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article imageTechnology Logs On In American Classrooms Makes Learning Fun For Schoolkids

By Saikat Basu     Jul 7, 2008 in World
We grew up with notebooks, satchels and the omnipresent pencil box. American kids of today welcome the future with all that technology has to offer for schools.
Imagine doing your algebra in the form of a computer simulated game! If it had to happen it had to happen in America first. Technology has finally permeated to American classrooms in a big way.
In what is a precursor to the uninevitable future, online courses, kiddy laptops, IM and of course virtual teachers have taken admission into these 'new age' classrooms. There's 11 year old Jemella Chambers. Among the 650 students in a State funded Boston school, she logs on to her Apple Laptop and finishes her math assignments. And to those who may find it mundane, Jemella's math's assignment takes the form of animated interactive software. 11-year-old Jemella Chambers had this to say,
“It’s comfortable. This makes me learn better. It's like playing a game."
Debra Socia, principal of the school in Dorchester, a tough Boston district prone to crime and poor schools opined,
"Why would we ever buy a book when we can buy a computer? Textbooks are often obsolete before they are even printed."
And she added,
"It's a powerful, powerful experience. Any family can chat online with teacher and say 'hey, we're having this problem'."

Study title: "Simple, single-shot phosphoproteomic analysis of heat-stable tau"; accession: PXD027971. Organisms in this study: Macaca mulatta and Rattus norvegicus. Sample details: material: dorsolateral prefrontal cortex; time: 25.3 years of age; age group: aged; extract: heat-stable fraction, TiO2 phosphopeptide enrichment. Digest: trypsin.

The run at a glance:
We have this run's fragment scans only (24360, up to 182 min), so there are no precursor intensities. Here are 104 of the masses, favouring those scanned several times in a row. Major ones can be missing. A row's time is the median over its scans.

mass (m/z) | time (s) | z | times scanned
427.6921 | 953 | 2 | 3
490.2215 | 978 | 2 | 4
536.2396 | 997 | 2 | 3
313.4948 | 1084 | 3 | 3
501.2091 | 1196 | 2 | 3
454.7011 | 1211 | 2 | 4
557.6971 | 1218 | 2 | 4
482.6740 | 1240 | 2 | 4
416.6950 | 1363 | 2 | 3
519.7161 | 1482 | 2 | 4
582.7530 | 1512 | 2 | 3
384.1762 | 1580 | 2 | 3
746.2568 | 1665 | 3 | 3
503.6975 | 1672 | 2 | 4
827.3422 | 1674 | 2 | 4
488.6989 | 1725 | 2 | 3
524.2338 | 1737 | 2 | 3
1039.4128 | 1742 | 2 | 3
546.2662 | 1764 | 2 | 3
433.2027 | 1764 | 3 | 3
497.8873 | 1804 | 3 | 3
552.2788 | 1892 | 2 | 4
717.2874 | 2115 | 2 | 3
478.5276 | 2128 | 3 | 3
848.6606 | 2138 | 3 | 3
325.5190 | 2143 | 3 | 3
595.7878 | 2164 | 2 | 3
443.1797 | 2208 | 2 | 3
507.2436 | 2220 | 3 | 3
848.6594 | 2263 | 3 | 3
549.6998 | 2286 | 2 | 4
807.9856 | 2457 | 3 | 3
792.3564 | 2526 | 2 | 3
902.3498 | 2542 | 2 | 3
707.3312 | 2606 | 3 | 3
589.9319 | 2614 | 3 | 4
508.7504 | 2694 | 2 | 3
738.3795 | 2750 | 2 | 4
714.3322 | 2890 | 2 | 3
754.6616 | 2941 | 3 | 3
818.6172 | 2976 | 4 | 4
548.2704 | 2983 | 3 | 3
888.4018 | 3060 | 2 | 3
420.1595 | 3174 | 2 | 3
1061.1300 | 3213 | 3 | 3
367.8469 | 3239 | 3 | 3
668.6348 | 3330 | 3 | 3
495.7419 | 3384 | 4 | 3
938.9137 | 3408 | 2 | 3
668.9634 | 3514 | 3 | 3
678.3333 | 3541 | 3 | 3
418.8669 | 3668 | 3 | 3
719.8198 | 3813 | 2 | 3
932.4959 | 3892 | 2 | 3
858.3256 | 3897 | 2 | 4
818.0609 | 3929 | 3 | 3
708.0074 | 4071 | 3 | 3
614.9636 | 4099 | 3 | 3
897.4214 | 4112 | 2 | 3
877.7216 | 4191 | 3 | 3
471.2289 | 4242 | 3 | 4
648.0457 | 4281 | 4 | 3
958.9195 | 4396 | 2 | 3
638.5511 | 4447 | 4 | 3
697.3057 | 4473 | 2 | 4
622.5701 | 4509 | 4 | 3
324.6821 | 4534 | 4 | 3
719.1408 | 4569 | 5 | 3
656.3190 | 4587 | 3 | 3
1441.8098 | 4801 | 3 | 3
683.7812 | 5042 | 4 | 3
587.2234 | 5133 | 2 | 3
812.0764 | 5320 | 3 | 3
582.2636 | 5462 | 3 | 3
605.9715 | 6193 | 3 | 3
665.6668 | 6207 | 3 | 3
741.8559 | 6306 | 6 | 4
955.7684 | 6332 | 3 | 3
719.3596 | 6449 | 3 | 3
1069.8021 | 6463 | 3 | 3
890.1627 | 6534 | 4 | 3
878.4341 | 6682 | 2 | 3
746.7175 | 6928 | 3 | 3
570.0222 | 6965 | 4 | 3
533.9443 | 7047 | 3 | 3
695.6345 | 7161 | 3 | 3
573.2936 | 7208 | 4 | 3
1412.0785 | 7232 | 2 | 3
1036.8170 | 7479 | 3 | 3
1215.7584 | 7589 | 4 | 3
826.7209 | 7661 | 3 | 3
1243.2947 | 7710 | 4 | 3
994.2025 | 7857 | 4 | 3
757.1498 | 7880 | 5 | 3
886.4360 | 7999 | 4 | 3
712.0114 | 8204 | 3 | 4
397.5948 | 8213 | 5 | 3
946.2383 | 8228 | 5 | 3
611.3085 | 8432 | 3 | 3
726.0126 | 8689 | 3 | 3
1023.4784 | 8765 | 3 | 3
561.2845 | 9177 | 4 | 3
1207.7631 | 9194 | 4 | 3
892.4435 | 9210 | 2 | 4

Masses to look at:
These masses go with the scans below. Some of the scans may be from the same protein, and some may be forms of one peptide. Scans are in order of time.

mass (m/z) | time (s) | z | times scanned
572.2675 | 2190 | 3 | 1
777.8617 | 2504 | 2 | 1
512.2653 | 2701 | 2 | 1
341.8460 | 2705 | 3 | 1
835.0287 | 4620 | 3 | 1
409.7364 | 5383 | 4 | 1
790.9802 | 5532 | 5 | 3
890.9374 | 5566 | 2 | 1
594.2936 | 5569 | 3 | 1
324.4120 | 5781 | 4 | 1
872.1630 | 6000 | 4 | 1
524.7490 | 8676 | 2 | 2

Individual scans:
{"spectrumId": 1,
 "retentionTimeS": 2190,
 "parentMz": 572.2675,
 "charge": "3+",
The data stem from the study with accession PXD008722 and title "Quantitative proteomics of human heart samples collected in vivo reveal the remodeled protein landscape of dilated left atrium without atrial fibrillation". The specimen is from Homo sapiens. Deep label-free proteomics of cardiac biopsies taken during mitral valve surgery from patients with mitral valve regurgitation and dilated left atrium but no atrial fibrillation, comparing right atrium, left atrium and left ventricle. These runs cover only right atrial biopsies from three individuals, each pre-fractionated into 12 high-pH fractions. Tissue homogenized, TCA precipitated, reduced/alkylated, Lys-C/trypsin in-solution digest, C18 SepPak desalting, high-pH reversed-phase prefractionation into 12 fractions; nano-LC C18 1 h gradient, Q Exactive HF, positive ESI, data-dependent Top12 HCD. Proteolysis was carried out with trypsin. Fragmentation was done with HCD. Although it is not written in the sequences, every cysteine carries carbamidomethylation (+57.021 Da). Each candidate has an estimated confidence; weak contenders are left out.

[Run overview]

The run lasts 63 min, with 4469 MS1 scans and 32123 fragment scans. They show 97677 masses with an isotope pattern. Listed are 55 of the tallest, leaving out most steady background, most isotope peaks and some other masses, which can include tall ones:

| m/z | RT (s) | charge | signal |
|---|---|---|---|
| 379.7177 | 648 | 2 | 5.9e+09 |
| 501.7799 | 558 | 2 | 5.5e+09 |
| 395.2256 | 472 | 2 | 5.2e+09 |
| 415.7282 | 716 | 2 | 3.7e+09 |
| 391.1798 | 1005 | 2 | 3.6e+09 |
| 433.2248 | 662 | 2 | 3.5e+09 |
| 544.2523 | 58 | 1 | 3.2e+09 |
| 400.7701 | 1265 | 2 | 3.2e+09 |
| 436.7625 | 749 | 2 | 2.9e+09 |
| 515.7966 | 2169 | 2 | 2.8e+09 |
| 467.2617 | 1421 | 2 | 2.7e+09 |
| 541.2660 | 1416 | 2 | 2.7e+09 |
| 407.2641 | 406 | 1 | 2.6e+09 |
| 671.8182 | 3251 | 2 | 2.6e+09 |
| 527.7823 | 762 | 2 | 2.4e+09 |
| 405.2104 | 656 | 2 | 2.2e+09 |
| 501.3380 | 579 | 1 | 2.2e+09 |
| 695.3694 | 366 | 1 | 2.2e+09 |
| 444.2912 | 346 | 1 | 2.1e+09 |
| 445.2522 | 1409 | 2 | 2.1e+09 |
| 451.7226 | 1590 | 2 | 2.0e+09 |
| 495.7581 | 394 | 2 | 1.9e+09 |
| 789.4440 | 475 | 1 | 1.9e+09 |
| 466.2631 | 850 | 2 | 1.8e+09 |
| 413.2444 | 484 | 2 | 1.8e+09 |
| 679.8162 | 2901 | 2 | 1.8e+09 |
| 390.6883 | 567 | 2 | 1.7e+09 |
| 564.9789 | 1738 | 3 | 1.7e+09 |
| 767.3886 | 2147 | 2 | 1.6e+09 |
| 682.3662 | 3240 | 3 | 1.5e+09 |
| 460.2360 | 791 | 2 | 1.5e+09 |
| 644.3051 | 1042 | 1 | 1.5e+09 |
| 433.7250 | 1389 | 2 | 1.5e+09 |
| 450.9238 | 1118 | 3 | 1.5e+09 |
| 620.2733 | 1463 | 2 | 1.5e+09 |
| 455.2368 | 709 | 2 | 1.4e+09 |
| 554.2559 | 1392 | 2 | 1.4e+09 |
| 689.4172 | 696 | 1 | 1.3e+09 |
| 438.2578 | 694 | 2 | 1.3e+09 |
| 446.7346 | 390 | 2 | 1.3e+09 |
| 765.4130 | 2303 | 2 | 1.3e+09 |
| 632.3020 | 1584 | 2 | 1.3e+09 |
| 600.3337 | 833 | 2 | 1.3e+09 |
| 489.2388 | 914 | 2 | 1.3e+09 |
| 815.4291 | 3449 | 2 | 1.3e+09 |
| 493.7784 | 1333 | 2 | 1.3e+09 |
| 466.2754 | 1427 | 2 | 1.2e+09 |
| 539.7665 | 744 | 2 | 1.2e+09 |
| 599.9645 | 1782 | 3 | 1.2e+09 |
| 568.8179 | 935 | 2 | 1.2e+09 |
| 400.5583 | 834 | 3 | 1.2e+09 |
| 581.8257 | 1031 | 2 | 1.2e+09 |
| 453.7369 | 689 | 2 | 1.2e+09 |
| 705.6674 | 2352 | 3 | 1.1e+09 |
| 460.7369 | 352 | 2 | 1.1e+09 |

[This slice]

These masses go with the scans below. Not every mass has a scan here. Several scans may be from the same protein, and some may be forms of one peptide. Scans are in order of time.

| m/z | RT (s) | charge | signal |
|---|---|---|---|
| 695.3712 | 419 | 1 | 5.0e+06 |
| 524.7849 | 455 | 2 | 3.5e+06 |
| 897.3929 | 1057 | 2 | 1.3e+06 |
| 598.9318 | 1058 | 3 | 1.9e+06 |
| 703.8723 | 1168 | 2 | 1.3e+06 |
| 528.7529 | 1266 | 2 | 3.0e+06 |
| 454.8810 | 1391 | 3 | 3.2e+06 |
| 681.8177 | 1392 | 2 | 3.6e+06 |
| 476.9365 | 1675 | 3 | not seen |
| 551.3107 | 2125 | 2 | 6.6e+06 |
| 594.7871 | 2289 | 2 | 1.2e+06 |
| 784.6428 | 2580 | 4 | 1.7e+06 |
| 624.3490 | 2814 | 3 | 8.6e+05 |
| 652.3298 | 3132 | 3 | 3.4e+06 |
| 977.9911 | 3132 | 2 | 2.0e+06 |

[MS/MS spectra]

Students receive laptops at the start of each day, returning them at the end. Students and teachers maintain blogs. Staff and parents chat on instant messaging software. Assignments though have to be submitted on time as usual; only they are dropped into specially designated 'electronic drop boxes'.
And here's a vote for Google. The kids use Google Inc's free applications like Google Docs, or Apple's iMovie and specialized educational software like FASTT Math.
The experiment was started in Debra's school, Lilla G. Frederick Pilot Middle School two years ago. It cost the exchequer $2Million. But it seems to have been worth every dime. Average attendance climbed up, disciplinary problems dipped, and the parent teacher interaction (of the positive kind) increased and most importantly the fun was back in academics.
In another facet underscoring the flexibility of computer aided education, the experiment has shown that children with special needs can be taught alongside their more advantaged peers because computers allows the content of the lessons to be tailored according to the needs of the individual.
This is the future and it might be soon coming to a school near you. Who knows, all of us might feel like enrolling again and this time not just to re-capture our 'wonder years'.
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